A team of researchers from the Universitat Politècnica de València's iTEAM (El Instituto de Telecomunicaciones y Aplicaciones Multimedia) in Spain has created the first, tunable broadband radio frequency (RF) photonic phase shifter. Because it is based on a single semiconductor element, the device will be cheap to manufacture and help save up to 80% on energy consumption. The study was funded in part by the GOSPEL ('Governing the speed of light') project, which was backed under the 'Information and communication technologies' (ICT) Theme of the EU's Seventh Framework Programme (FP7) to the tune of EUR 2.19 million. The findings of the study are published in the journal Optics Express.
José Capmany, the head of UPV's iTEAM, says there are two key significant factors of this contribution. 'The relevance of this contribution is twofold,' Dr Capmany says. 'First, a 75% reduction — in comparison with previous designs — in the number of components needed will make it possible to save some of the space that the phase shifter occupies when it is integrated into a chip, and, consequently, to save in the production cost too. Moreover, reducing the number of active elements from 5 to 1 means a saving in energy consumption of up to 80%.'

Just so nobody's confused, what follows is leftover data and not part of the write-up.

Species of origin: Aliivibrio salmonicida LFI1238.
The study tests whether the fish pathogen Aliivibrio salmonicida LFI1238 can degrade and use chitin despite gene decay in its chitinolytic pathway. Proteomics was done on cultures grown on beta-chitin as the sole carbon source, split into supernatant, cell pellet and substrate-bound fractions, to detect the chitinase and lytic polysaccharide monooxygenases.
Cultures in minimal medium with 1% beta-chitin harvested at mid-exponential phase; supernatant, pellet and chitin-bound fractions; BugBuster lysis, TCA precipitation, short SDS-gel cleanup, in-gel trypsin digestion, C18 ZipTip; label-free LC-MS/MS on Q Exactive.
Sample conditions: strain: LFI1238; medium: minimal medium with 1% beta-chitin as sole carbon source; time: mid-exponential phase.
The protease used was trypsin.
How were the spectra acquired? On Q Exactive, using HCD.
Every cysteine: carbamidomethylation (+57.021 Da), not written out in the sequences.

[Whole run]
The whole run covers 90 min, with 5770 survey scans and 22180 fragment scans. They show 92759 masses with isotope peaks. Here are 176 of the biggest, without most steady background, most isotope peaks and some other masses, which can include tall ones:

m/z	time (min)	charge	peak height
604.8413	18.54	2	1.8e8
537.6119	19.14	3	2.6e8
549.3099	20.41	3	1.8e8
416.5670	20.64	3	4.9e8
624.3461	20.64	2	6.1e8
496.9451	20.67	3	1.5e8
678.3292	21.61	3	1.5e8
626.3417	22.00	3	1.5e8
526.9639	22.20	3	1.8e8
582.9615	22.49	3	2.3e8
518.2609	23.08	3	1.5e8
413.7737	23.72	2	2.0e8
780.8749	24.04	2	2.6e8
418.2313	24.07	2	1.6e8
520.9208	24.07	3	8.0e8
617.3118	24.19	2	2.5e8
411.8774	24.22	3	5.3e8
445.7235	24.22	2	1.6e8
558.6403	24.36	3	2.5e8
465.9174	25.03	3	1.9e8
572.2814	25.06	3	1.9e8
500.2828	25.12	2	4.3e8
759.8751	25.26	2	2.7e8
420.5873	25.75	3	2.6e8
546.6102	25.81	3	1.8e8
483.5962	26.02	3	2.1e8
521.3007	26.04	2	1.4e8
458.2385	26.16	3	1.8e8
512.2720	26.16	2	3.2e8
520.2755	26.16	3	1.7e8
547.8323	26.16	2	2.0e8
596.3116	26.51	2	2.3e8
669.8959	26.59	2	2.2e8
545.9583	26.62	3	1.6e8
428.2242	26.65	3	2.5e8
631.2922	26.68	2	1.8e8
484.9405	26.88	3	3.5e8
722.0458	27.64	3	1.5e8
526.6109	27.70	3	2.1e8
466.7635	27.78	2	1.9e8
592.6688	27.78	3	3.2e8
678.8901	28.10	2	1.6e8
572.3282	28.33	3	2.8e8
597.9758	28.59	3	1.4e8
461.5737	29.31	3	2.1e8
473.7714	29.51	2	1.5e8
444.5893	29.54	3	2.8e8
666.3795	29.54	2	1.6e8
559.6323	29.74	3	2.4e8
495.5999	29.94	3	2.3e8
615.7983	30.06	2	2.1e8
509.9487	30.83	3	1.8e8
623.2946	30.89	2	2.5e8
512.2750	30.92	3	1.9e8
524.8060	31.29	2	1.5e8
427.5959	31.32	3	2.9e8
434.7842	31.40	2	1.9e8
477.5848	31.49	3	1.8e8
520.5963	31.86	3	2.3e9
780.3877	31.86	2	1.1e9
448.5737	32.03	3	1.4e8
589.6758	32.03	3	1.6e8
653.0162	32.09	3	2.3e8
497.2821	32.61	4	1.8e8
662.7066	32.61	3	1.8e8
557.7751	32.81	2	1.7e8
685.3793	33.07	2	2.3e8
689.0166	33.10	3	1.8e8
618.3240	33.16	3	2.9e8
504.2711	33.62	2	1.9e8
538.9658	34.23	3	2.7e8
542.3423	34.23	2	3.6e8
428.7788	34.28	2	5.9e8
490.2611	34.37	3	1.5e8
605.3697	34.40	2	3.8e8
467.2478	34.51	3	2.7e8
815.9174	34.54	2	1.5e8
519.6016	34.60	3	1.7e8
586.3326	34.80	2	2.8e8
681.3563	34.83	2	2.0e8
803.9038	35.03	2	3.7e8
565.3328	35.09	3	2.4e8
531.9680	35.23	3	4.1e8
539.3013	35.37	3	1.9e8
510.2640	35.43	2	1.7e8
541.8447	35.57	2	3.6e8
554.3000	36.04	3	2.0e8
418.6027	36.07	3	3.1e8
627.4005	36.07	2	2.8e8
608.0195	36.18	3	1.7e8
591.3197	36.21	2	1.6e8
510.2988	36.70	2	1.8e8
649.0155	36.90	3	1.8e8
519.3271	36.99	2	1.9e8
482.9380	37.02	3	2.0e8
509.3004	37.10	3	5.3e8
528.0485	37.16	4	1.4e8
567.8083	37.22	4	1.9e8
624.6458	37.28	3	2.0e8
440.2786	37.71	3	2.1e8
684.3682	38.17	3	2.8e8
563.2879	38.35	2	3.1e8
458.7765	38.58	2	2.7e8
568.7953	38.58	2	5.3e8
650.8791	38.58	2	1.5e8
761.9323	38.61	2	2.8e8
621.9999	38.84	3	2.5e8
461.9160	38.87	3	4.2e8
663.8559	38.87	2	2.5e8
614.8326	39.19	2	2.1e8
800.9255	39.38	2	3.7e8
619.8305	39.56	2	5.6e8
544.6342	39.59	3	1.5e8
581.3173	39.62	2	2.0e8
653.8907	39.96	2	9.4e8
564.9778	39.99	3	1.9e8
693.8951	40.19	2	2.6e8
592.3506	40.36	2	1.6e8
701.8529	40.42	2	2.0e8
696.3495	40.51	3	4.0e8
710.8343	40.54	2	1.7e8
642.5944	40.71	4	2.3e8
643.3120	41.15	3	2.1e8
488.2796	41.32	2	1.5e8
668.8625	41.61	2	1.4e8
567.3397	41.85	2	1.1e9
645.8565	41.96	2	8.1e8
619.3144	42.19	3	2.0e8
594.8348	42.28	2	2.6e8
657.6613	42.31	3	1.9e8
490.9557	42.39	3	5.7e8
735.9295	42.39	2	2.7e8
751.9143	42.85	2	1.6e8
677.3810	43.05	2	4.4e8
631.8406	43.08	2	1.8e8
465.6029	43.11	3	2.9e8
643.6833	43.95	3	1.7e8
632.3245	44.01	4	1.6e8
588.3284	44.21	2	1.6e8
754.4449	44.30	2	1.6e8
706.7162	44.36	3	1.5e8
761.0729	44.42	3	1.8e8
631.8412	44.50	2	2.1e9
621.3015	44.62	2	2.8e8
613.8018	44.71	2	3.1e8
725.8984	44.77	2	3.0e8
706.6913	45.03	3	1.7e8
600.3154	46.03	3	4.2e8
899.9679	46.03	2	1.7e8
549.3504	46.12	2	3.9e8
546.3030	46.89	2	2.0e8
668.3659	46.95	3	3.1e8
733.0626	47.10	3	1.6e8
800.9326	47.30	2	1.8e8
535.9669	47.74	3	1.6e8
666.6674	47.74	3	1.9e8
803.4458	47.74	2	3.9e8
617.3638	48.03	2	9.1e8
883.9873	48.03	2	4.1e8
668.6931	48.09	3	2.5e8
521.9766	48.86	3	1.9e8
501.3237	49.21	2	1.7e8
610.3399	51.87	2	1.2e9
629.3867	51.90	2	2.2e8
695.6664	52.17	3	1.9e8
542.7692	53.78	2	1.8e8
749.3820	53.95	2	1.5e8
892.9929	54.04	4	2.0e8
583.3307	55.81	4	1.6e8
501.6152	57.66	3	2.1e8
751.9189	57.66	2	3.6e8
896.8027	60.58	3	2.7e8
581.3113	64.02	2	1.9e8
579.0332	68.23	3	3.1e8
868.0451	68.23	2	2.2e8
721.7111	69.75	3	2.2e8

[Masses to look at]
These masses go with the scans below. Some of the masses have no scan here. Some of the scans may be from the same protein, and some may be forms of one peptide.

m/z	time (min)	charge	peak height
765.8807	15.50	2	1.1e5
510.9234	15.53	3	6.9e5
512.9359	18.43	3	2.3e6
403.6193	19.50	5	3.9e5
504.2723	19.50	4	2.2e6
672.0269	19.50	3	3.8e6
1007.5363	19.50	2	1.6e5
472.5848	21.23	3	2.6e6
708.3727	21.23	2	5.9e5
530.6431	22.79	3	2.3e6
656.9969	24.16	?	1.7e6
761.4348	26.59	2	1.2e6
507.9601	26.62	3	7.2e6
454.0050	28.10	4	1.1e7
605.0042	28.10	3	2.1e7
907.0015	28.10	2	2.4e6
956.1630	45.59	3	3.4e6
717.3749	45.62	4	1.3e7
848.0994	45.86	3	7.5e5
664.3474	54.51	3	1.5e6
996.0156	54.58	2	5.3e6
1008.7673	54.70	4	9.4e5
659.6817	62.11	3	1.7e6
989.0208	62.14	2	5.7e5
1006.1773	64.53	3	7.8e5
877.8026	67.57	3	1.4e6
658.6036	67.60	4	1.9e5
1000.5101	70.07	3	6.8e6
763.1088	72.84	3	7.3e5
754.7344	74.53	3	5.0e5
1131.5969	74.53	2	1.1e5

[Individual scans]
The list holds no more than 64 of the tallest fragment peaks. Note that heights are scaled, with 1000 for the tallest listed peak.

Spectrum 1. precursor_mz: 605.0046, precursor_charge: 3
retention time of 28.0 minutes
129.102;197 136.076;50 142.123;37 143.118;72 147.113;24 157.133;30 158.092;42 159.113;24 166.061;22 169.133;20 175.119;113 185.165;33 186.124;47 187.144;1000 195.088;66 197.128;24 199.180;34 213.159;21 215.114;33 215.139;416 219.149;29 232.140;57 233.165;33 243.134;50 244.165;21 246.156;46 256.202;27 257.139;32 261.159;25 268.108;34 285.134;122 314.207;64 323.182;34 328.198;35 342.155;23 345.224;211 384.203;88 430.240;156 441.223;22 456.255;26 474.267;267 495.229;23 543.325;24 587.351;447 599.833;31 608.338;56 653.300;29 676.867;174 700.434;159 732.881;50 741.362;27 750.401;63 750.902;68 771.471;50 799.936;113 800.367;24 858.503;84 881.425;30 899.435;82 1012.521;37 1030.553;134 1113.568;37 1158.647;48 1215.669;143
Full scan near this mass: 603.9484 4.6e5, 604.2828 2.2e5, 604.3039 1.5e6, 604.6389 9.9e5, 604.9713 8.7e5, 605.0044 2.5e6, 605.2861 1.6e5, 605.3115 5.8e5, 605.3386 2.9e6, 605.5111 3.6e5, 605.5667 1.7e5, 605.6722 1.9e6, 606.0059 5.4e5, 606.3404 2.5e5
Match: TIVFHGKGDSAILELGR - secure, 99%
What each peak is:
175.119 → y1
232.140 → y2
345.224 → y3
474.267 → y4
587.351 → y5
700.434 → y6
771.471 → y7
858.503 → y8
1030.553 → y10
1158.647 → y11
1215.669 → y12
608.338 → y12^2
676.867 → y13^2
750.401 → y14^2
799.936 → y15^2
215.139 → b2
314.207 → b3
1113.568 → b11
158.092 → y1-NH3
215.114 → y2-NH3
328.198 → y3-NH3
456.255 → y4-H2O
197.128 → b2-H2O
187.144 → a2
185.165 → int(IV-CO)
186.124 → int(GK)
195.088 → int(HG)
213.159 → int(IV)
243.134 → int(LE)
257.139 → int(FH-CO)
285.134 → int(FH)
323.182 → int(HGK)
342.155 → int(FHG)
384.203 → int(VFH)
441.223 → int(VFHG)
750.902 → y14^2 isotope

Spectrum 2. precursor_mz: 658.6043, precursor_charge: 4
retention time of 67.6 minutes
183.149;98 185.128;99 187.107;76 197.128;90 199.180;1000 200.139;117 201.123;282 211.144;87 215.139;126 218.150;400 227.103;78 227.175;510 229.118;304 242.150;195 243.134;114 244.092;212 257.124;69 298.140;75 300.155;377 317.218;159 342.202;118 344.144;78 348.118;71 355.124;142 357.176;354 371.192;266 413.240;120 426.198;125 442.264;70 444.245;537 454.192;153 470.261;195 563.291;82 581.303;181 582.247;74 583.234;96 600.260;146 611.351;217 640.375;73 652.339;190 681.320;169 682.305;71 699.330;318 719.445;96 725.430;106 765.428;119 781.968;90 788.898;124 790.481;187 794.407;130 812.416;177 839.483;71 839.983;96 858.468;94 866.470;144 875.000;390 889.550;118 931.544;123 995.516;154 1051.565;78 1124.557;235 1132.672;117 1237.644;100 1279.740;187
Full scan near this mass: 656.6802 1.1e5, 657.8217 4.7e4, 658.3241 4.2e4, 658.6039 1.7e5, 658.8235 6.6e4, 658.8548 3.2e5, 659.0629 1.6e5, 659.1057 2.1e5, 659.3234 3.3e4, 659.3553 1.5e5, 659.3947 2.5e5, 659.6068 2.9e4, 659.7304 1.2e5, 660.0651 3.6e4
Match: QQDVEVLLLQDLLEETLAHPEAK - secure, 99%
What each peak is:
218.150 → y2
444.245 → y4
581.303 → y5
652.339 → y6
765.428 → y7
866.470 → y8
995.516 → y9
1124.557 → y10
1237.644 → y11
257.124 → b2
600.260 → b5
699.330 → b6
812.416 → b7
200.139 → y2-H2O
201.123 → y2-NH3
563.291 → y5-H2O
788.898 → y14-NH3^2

Experts say optical phase shifters for RF signals are important components for the installation of hybrid broadband telecommunication systems. They combine optic fibre transmission and radio transmission. They are the basis of convergence between networks, a required step for either accessing the Internet or swapping the orientation of radar and satellite antennas.
According to the researchers, there are several applications of the phase shifter, including radio astronomy and terrestrial satellites, as well as radar antennas, ultra wideband communications, radio link systems and RF applications for automobiles. These applications help boost the flow of information transmission, effectively mitigating traffic and guaranteeing the best performance of the entire communication system.
Writing in the paper, the researchers say: 'In our particular case, within a bandwidth greater than 1 gigahertz can be achieved. Narrower filters would allow operating at lower frequencies but at the cost of using less frequency bandwidth. Investigations are being conducted to achieve broadband operation and provide output power equalisation.'
Commenting on the results, iTEAM researcher Salvador Sales says: 'Traditional phase shifters, based on microwave technologies, are limited in bandwidth and the possibility of tuning is also limited. By using photonic technology instead, we have been able to overcome both limitations.'